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How Thailand's Lèse-Majesté Law Is Used To Stifle All Protest

Once meant to protect the royal family, the century-old law has become a tool for the military-led government in Bangkok to stamp out all dissent. A new report outlines the abuses.

Pro-Democracy protest at The Criminal Court in Bangkok, Thailand

"We need to reform the institution of the monarchy in Thailand. It is the root of the problem." Those words, from Thai student activist Juthatip Sirikan, are a clear expression of the growing youth-led movement that is challenging the legitimacy of the government and demanding deep political changes in the Southeast Asian nation. Yet those very same words could also send Sirikan to jail.

Thailand's Criminal Code 'Lèse-Majesté' Article 112 imposes jail terms for defaming, insulting, or threatening the monarchy, with sentences of three to 15 years. This law has been present in Thai politics since 1908, though applied sparingly, only when direct verbal or written attacks against members of the royal family.

But after the May 2014 military coup d'état, Thailand experienced the first wave of lèse-majesté arrests, prosecutions, and detentions of at least 127 individuals arrested in a much wider interpretation of the law.

The recent report 'Second Wave: The Return of Lèse-Majesté in Thailand', documents how the Thai government has "used and abused Article 112 of the Criminal Code to target pro-democracy activists and protesters in relation to their online political expression and participation in peaceful pro-democracy demonstrations."

Criticism of any 'royal project'

The investigation shows 124 individuals, including at least eight minors, have been charged with lèse-majesté between November 2020 and August 2021. Nineteen of them served jail time. The new wave of charges is cited as a response to the rising pro-democracy protests across Thailand over the past year.

Juthatip Sirikan explains that the law is now being applied in such a broad way that people are not allowed to question government budgets and expenditure if they have any relationship with the royal family, which stifles criticism of the most basic government decision-making since there are an estimated 5,000 ongoing "royal" projects. "Article 112 of lèse-majesté could be the key (factor) in Thailand's political problems" the young activist argues.

In 2020 the Move Forward opposition party questioned royal spending paid by government departments, including nearly 3 billion baht (89,874,174 USD) from the Defense Ministry and Thai police for royal security, and 7 billion baht budgeted for royal development projects, as well as 38 planes and helicopters for the monarchy. Previously, on June 16, 2018, it was revealed that Thailand's Crown Property Bureau transferred its entire portfolio to the new King Maha Vajiralongkorn.

photo of graffiti of 112 crossed out on sidewalk

Protestors In Bangkok Call For Political Prisoner Release

Peerapon Boonyakiat/SOPA Images via ZUMA Wire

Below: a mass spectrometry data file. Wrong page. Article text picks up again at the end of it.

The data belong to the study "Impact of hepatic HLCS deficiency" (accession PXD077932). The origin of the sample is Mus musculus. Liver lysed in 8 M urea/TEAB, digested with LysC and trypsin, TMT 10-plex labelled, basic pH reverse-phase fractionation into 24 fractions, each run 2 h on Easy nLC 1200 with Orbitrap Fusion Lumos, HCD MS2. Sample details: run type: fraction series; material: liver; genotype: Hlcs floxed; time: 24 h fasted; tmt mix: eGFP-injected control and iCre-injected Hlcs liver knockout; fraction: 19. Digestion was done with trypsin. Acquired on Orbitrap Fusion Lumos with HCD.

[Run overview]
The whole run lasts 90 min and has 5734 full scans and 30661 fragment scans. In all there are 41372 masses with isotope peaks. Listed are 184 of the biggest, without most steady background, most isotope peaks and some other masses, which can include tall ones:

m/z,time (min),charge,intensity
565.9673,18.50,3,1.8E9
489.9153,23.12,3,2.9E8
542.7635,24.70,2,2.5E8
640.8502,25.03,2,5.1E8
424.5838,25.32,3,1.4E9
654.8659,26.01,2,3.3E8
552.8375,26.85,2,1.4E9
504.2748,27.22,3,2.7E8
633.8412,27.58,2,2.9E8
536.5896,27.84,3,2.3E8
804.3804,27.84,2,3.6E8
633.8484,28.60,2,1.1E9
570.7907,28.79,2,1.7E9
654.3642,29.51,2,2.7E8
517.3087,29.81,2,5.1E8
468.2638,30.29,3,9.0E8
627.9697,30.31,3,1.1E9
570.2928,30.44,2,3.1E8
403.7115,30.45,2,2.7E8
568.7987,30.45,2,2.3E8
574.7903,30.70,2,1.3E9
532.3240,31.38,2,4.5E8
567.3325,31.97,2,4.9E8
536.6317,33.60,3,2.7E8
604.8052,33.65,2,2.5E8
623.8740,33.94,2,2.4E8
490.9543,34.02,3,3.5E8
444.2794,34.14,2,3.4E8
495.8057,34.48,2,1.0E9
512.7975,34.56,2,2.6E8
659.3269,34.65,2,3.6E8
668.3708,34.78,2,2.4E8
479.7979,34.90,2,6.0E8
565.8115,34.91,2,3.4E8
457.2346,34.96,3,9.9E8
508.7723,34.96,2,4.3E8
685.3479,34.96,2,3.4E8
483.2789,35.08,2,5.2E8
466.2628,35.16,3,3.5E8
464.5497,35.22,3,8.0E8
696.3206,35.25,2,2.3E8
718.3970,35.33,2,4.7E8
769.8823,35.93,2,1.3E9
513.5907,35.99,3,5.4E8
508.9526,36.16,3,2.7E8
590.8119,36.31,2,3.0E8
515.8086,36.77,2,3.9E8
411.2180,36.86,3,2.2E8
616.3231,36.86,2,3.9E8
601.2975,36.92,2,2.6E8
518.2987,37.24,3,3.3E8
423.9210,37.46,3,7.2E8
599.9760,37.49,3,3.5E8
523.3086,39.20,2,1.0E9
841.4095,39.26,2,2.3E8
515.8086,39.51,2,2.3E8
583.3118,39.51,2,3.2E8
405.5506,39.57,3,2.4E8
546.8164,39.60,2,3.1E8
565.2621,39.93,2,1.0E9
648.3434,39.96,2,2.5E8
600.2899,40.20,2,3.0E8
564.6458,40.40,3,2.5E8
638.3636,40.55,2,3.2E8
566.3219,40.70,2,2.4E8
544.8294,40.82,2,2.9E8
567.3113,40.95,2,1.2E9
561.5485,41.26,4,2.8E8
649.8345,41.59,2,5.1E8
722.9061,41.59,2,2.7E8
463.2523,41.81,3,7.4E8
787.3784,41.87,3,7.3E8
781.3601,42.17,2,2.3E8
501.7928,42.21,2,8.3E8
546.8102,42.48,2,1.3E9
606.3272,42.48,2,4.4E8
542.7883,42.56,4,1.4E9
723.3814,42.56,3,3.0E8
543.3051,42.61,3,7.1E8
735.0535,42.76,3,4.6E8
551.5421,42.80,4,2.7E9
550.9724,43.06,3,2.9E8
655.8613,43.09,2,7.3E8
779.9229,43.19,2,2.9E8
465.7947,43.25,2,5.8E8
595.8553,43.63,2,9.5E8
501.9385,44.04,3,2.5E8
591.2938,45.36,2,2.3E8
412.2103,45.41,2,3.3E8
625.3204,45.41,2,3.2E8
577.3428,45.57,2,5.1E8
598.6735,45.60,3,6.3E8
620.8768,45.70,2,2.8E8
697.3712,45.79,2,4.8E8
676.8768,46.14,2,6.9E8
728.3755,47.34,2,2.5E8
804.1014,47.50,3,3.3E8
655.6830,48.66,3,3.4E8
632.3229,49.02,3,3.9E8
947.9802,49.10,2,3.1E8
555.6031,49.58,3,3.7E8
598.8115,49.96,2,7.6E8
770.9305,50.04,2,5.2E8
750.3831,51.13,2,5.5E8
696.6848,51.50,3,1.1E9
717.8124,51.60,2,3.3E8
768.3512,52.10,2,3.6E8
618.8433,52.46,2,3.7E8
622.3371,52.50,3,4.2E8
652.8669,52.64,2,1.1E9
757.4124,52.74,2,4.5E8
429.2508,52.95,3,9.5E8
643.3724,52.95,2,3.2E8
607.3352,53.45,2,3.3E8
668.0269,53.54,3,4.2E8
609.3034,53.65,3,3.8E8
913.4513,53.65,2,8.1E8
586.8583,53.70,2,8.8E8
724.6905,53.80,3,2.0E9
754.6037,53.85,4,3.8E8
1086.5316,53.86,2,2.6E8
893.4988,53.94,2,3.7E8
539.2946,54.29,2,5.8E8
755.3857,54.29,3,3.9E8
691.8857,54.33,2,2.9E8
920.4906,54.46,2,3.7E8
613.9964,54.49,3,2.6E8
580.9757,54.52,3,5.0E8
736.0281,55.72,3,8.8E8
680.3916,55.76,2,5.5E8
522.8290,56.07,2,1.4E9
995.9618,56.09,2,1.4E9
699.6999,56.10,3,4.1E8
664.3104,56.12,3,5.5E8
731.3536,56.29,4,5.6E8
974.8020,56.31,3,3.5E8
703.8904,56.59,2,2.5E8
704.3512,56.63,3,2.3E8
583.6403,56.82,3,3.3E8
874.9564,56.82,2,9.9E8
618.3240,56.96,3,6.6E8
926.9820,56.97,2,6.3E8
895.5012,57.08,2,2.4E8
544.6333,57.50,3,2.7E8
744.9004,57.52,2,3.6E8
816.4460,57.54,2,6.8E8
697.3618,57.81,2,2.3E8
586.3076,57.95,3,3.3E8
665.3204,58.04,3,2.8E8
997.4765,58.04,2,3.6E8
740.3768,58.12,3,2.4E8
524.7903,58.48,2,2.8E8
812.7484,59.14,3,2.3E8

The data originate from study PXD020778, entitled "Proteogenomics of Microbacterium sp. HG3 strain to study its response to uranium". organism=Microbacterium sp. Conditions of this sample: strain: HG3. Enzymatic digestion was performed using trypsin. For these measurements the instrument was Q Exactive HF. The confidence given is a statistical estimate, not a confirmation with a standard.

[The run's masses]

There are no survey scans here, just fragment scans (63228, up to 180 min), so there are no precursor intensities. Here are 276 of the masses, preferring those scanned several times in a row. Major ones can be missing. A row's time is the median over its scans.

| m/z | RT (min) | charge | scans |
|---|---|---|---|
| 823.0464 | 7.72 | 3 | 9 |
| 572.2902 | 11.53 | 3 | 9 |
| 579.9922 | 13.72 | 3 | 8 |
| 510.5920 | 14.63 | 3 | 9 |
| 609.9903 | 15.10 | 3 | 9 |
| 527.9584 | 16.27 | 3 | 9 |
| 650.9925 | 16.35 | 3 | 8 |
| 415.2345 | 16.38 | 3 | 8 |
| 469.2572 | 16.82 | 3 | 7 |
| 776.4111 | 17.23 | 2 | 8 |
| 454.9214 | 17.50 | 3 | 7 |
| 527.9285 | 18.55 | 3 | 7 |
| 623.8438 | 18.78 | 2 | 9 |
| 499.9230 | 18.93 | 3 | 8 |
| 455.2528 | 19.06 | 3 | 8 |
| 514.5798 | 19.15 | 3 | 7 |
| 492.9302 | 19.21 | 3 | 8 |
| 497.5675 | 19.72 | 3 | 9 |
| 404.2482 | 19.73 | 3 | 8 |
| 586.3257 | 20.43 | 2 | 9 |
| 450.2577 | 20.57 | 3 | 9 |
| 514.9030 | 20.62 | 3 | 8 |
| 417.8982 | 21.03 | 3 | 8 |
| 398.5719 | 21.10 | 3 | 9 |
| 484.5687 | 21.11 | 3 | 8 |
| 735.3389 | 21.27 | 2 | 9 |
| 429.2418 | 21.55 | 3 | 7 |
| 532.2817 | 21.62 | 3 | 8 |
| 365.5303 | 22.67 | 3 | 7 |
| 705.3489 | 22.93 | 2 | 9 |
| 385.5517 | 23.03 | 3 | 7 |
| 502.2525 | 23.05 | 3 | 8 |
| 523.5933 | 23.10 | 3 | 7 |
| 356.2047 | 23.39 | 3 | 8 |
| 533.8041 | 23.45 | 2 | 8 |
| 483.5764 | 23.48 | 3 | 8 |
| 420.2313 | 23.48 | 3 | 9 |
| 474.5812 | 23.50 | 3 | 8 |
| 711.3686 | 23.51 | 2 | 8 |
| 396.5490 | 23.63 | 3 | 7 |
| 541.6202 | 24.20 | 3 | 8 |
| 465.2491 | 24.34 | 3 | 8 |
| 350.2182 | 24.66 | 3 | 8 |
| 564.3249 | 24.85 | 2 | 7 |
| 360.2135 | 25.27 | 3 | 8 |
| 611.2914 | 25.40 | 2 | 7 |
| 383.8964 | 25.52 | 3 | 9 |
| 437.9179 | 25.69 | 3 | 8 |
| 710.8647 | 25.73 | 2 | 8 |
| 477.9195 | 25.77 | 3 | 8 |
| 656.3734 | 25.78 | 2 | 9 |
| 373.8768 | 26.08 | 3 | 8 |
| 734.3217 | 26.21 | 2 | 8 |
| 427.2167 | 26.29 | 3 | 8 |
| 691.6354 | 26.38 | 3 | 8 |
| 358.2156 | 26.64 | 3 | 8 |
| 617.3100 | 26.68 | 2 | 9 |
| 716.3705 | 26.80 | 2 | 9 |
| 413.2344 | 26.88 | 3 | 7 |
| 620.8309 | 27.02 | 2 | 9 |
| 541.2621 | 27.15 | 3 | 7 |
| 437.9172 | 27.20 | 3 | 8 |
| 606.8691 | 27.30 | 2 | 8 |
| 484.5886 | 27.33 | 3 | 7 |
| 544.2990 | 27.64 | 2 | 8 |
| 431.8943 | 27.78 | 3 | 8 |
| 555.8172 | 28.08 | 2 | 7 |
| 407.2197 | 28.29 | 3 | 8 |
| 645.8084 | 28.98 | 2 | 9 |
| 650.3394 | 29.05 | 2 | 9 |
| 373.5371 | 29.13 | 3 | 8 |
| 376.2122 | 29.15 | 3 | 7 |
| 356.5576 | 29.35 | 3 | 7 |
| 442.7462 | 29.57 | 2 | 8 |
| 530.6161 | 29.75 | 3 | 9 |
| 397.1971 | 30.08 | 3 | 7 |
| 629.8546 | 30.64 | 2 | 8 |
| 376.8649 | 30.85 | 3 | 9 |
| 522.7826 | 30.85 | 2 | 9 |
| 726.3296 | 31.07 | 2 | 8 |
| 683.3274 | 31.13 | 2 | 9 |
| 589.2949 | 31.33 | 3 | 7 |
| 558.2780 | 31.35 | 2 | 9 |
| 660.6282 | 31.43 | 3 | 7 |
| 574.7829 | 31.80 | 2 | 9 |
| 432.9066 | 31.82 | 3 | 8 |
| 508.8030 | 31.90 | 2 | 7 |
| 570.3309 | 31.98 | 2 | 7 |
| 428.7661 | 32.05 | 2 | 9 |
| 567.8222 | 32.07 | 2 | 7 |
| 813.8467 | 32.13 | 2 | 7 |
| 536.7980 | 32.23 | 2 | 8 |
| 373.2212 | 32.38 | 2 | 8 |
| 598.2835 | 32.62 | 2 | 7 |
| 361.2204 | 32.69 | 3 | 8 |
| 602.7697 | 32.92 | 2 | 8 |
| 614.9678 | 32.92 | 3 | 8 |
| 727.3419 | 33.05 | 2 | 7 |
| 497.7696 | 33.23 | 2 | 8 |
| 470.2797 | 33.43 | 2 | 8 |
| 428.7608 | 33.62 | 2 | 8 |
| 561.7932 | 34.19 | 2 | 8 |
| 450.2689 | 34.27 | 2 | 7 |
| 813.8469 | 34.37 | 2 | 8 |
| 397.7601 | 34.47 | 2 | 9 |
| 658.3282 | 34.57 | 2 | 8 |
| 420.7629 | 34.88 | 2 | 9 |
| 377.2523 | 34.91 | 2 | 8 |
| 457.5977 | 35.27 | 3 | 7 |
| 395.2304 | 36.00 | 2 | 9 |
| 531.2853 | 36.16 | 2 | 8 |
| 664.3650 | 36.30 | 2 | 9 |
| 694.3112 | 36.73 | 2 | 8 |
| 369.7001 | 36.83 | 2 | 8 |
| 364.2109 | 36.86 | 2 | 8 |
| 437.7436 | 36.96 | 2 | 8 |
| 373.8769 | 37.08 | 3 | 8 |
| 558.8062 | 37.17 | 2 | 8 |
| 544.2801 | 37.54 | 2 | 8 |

Freedom of speech at stake

"Article 112 shuts down all freedom of speech in this country", says Sirikan. "Even the political parties fear to touch the subject, so it blocks most things. This country cannot move anywhere if we still have this law."

The student activist herself was charged with lèse-majesté in September 2020, after simply citing a list of public documents that refer to royal family expenditure. Sirikan comes from a family that has faced the consequences of decades of political repression. Her grandfather, Tiang Sirikhan was a journalist and politician who openly protested against Thailand's involvement in World War II. He was accused of being a Communist and abducted in 1952. According to Sirikhan's family, he was killed by the state.

The new report was conducted by The International Federation for Human Rights (FIDH), Thai Lawyer for Human Rights (TLHR), and Internet Law Reform Dialogue (iLaw). It accuses Thai authorities of an increasingly broad interpretation of Article 112, to the point of "absurdity," including charges against people for criticizing the government's COVID-19 vaccine management, wearing crop tops, insulting the previous monarch, or quoting a United Nations statement about Article 112.

Activist in front of democracy monument in Thailand.

Shift to social media

While in the past the Article was only used against people who spoke about the royals, it's now being used as an alibi for more general political repression — which has also spurred more open campaigning to abolish it. Sirikan recounts recent cases of police charging people for spreading paint near the picture of the king during a protest, or even just for having a picture of the king as phone wallpaper.

The more than a century-old law is now largely playing out online, where much of today's protest takes place in Thailand. Sirikan says people are willing to go further on social media to expose information such as how the king intervenes in politics and the monarchy's accumulation of wealth, information the mainstream media rarely reports on them.

Not surprisingly, however, social media is heavily monitored and the military is involved in Intelligence operations and cyber attacks against human rights defenders and critics of any kind. In October 2020, Twitter took down 926 accounts, linked to the army and the government, which promoted themselves and attacked political opposition, and this June, Google removed two Maps with pictures, names, and addresses, of more than 400 people who were accused of insulting the Thai monarchy. "They are trying to control the internet as well," Sirikan says. "They are trying to censor every content that they find a threat".